"South.... And how are you getting on with your hospital-ship?"

Lady Tynemouth threw up her hands. "Jasmine, I'm in despair. I had set my heart upon it. I thought I could do it easily, and I haven't done it, after trying as hard as can be. Everything has gone wrong, and now Tynie cables I mustn't go to South Africa. Fancy a husband forbidding a wife to come to him."

"Well, perhaps it's better than a husband forbidding his wife to leave him."

"Jasmine, I believe you would joke if you were dying."

"I am dying."

There was that in the tone of Jasmine's voice which gave her friend a start. She eyed her suddenly with a great anxiety.

"And I'm not jesting," Jasmine added, with a forced smile. "But tell me what has gone wrong with all your plans. You don't mind what Tynemouth says. Of course you will do as you like."

"Of course; but still Tynie has never 'issued instructions' before, and if there was any time I ought to humour him it is now. He's so intense about the war! But I can't explain everything on paper to him, so I've written to say I'm going to South Africa to explain, and that I'll come back by the next boat, if my reasons are not convincing."

In other circumstances Jasmine would have laughed. "He will find you convincing," she said, meaningly.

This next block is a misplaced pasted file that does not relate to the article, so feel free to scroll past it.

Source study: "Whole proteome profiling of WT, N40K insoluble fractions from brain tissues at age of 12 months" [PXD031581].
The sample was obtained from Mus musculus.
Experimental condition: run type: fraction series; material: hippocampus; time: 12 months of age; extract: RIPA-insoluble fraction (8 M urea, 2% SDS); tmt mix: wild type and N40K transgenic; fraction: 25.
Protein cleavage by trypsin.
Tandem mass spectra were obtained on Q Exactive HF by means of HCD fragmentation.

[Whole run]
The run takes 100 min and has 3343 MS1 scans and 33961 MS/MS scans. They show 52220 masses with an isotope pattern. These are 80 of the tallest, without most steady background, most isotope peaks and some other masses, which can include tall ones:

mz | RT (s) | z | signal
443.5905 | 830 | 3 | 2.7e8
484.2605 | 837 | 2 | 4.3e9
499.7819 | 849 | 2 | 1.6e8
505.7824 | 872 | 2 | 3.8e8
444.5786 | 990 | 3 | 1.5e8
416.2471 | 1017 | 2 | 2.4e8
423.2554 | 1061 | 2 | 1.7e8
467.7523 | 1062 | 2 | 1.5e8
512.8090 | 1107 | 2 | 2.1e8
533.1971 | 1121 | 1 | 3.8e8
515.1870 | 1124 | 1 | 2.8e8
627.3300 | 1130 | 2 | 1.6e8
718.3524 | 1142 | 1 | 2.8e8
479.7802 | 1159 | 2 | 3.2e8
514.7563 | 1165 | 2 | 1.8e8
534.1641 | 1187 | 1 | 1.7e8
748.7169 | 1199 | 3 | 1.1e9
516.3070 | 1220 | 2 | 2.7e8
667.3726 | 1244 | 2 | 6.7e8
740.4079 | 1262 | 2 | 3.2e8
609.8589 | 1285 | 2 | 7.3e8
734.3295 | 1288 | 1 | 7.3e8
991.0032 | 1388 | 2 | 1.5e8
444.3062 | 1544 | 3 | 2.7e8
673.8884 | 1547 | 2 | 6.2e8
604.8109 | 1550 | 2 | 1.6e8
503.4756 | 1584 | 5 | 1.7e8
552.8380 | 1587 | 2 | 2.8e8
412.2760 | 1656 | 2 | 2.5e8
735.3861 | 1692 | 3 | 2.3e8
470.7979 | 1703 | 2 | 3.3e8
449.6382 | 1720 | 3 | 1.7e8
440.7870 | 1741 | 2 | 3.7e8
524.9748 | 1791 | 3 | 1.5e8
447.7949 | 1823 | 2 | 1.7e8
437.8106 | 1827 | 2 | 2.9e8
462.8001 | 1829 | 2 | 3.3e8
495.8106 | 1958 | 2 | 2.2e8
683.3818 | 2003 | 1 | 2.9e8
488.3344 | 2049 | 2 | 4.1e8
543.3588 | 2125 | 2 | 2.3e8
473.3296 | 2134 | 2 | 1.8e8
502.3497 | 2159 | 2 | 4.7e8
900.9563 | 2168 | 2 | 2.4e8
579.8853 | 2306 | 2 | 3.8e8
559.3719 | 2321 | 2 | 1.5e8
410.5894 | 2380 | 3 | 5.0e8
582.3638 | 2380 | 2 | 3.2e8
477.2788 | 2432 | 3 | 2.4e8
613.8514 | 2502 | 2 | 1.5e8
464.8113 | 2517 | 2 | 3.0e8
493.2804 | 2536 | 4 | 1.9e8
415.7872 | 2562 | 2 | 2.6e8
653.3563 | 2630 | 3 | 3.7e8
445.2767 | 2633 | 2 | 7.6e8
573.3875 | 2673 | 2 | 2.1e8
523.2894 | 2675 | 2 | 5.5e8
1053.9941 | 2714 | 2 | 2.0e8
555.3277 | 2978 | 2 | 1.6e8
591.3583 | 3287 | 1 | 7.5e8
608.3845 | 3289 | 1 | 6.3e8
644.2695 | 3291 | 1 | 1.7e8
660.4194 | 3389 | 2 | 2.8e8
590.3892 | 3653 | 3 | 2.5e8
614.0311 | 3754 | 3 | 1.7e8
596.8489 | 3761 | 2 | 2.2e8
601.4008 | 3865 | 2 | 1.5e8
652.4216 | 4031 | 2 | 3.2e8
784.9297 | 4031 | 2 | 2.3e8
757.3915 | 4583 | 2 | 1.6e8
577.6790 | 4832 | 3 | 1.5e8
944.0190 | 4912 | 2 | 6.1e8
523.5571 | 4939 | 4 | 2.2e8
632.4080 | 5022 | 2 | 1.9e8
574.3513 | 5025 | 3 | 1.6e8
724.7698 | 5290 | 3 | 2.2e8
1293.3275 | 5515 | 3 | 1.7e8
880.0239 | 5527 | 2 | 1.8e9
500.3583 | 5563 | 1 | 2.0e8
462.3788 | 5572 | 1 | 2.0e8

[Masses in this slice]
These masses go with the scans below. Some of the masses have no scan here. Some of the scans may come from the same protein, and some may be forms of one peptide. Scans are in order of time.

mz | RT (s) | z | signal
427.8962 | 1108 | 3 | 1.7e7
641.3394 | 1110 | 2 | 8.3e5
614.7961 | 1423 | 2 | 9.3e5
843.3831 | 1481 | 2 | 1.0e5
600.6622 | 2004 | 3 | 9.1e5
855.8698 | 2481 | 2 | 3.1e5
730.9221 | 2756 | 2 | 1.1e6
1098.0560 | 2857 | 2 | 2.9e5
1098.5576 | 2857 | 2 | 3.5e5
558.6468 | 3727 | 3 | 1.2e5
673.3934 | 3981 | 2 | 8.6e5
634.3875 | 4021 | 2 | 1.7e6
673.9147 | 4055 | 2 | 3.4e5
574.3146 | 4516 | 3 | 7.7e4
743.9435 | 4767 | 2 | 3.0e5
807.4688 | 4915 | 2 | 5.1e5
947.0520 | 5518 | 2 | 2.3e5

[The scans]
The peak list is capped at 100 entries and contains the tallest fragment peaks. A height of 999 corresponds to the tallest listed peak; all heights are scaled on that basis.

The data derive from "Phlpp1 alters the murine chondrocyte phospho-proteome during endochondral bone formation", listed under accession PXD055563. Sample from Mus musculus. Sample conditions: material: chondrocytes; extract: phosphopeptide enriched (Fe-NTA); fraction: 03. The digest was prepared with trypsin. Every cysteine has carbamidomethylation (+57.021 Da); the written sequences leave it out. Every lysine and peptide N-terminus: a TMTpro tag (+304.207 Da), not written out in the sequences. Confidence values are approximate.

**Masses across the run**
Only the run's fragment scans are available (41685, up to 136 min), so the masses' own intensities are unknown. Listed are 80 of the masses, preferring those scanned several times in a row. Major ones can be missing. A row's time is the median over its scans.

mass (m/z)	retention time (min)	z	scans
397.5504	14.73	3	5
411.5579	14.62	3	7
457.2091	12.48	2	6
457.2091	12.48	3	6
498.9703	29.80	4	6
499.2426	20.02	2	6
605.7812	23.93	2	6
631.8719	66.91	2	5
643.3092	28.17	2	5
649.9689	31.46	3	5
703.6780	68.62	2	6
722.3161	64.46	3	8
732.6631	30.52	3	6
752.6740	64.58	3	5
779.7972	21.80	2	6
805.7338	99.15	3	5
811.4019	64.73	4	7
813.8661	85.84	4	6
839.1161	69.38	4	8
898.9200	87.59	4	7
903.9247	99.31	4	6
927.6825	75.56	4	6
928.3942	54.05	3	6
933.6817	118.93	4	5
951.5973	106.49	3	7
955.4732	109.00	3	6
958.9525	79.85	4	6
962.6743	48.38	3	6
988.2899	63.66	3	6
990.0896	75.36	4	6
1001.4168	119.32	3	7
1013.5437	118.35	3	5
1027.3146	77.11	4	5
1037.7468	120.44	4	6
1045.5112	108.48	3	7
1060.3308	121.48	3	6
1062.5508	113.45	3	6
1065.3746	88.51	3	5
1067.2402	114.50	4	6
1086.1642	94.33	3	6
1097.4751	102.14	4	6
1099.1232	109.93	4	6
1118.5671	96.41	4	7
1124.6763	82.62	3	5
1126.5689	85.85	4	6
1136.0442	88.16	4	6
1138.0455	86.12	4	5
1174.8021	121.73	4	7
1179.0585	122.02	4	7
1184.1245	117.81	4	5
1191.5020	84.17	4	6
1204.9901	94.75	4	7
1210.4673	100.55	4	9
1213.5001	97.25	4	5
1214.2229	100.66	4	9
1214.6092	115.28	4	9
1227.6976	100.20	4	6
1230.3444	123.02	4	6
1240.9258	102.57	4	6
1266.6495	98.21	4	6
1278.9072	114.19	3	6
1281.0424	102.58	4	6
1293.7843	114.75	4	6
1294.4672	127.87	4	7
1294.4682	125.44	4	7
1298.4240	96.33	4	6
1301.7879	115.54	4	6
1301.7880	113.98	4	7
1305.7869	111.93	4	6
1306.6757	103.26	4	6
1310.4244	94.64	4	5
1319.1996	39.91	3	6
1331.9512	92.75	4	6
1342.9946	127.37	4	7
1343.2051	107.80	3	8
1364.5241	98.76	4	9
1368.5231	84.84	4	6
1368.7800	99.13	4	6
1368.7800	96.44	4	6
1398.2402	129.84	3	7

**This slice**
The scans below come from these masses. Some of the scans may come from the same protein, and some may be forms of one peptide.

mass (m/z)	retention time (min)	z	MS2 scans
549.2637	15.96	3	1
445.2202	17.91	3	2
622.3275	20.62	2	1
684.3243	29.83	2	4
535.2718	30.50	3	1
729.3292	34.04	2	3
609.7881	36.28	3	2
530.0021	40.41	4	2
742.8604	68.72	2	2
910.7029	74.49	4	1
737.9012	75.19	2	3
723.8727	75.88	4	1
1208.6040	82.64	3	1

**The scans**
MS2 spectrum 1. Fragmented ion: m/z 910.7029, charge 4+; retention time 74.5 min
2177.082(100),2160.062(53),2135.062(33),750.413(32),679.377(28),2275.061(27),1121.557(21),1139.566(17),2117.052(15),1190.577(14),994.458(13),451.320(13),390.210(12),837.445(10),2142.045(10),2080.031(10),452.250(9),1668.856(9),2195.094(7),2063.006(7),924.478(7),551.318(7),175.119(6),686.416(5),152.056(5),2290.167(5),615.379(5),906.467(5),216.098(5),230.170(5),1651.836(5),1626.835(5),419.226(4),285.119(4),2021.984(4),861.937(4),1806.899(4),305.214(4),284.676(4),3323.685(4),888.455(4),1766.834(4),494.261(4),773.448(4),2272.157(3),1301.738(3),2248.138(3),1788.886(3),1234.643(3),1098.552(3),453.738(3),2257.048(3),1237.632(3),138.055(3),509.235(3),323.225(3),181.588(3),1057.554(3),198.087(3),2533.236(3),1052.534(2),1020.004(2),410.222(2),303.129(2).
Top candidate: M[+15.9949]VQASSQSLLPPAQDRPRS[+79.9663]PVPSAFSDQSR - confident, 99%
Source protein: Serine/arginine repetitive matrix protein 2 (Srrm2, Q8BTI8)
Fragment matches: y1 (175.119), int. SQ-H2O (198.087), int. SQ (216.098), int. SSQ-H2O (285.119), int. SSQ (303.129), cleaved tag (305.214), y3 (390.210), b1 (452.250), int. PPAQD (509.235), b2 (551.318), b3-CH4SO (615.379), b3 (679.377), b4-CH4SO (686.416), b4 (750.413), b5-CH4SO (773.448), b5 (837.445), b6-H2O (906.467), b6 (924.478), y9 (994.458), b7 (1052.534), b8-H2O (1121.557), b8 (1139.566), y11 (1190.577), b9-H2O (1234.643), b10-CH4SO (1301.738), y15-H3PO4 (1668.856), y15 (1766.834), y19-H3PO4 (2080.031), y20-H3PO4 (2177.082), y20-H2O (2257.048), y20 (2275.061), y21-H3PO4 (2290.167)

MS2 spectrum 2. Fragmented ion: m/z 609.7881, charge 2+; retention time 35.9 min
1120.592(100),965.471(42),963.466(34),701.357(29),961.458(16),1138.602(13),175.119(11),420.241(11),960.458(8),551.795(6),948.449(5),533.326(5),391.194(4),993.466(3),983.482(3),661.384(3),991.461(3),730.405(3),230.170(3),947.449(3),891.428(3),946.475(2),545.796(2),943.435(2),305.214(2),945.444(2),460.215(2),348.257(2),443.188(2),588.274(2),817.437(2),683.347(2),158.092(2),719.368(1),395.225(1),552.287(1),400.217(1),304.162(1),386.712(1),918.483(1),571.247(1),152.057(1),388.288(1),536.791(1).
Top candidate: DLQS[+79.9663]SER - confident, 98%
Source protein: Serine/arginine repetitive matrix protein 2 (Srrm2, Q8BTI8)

"I said if he found my reasons convincing."

"You will be the only reason to him."

"My dear Jasmine, you are really becoming sentimental. Tynie would blush to discover himself being silly over me. We get on so well because we left our emotions behind us when we married."

"Yours, I know, you left on the Zambesi," said Jasmine, deliberately.

A dull fire came into Lady Tynemouth's eyes, and for an instant there was danger of Jasmine losing a friend she much needed; but Lady Tynemouth had a big heart, and she knew that her friend was in a mood when anything was possible, or everything impossible.

So she only smiled, and said, easily: "Dearest Jasmine, that umbrella episode which made me love Ian Stafford for ever and ever without even amen came after I was married, and so your pin doesn't prick, not a weeny bit. No, it isn't Tynie that makes me sad. It's the Climbers who won't pay."

"The Climbers? You want money for--"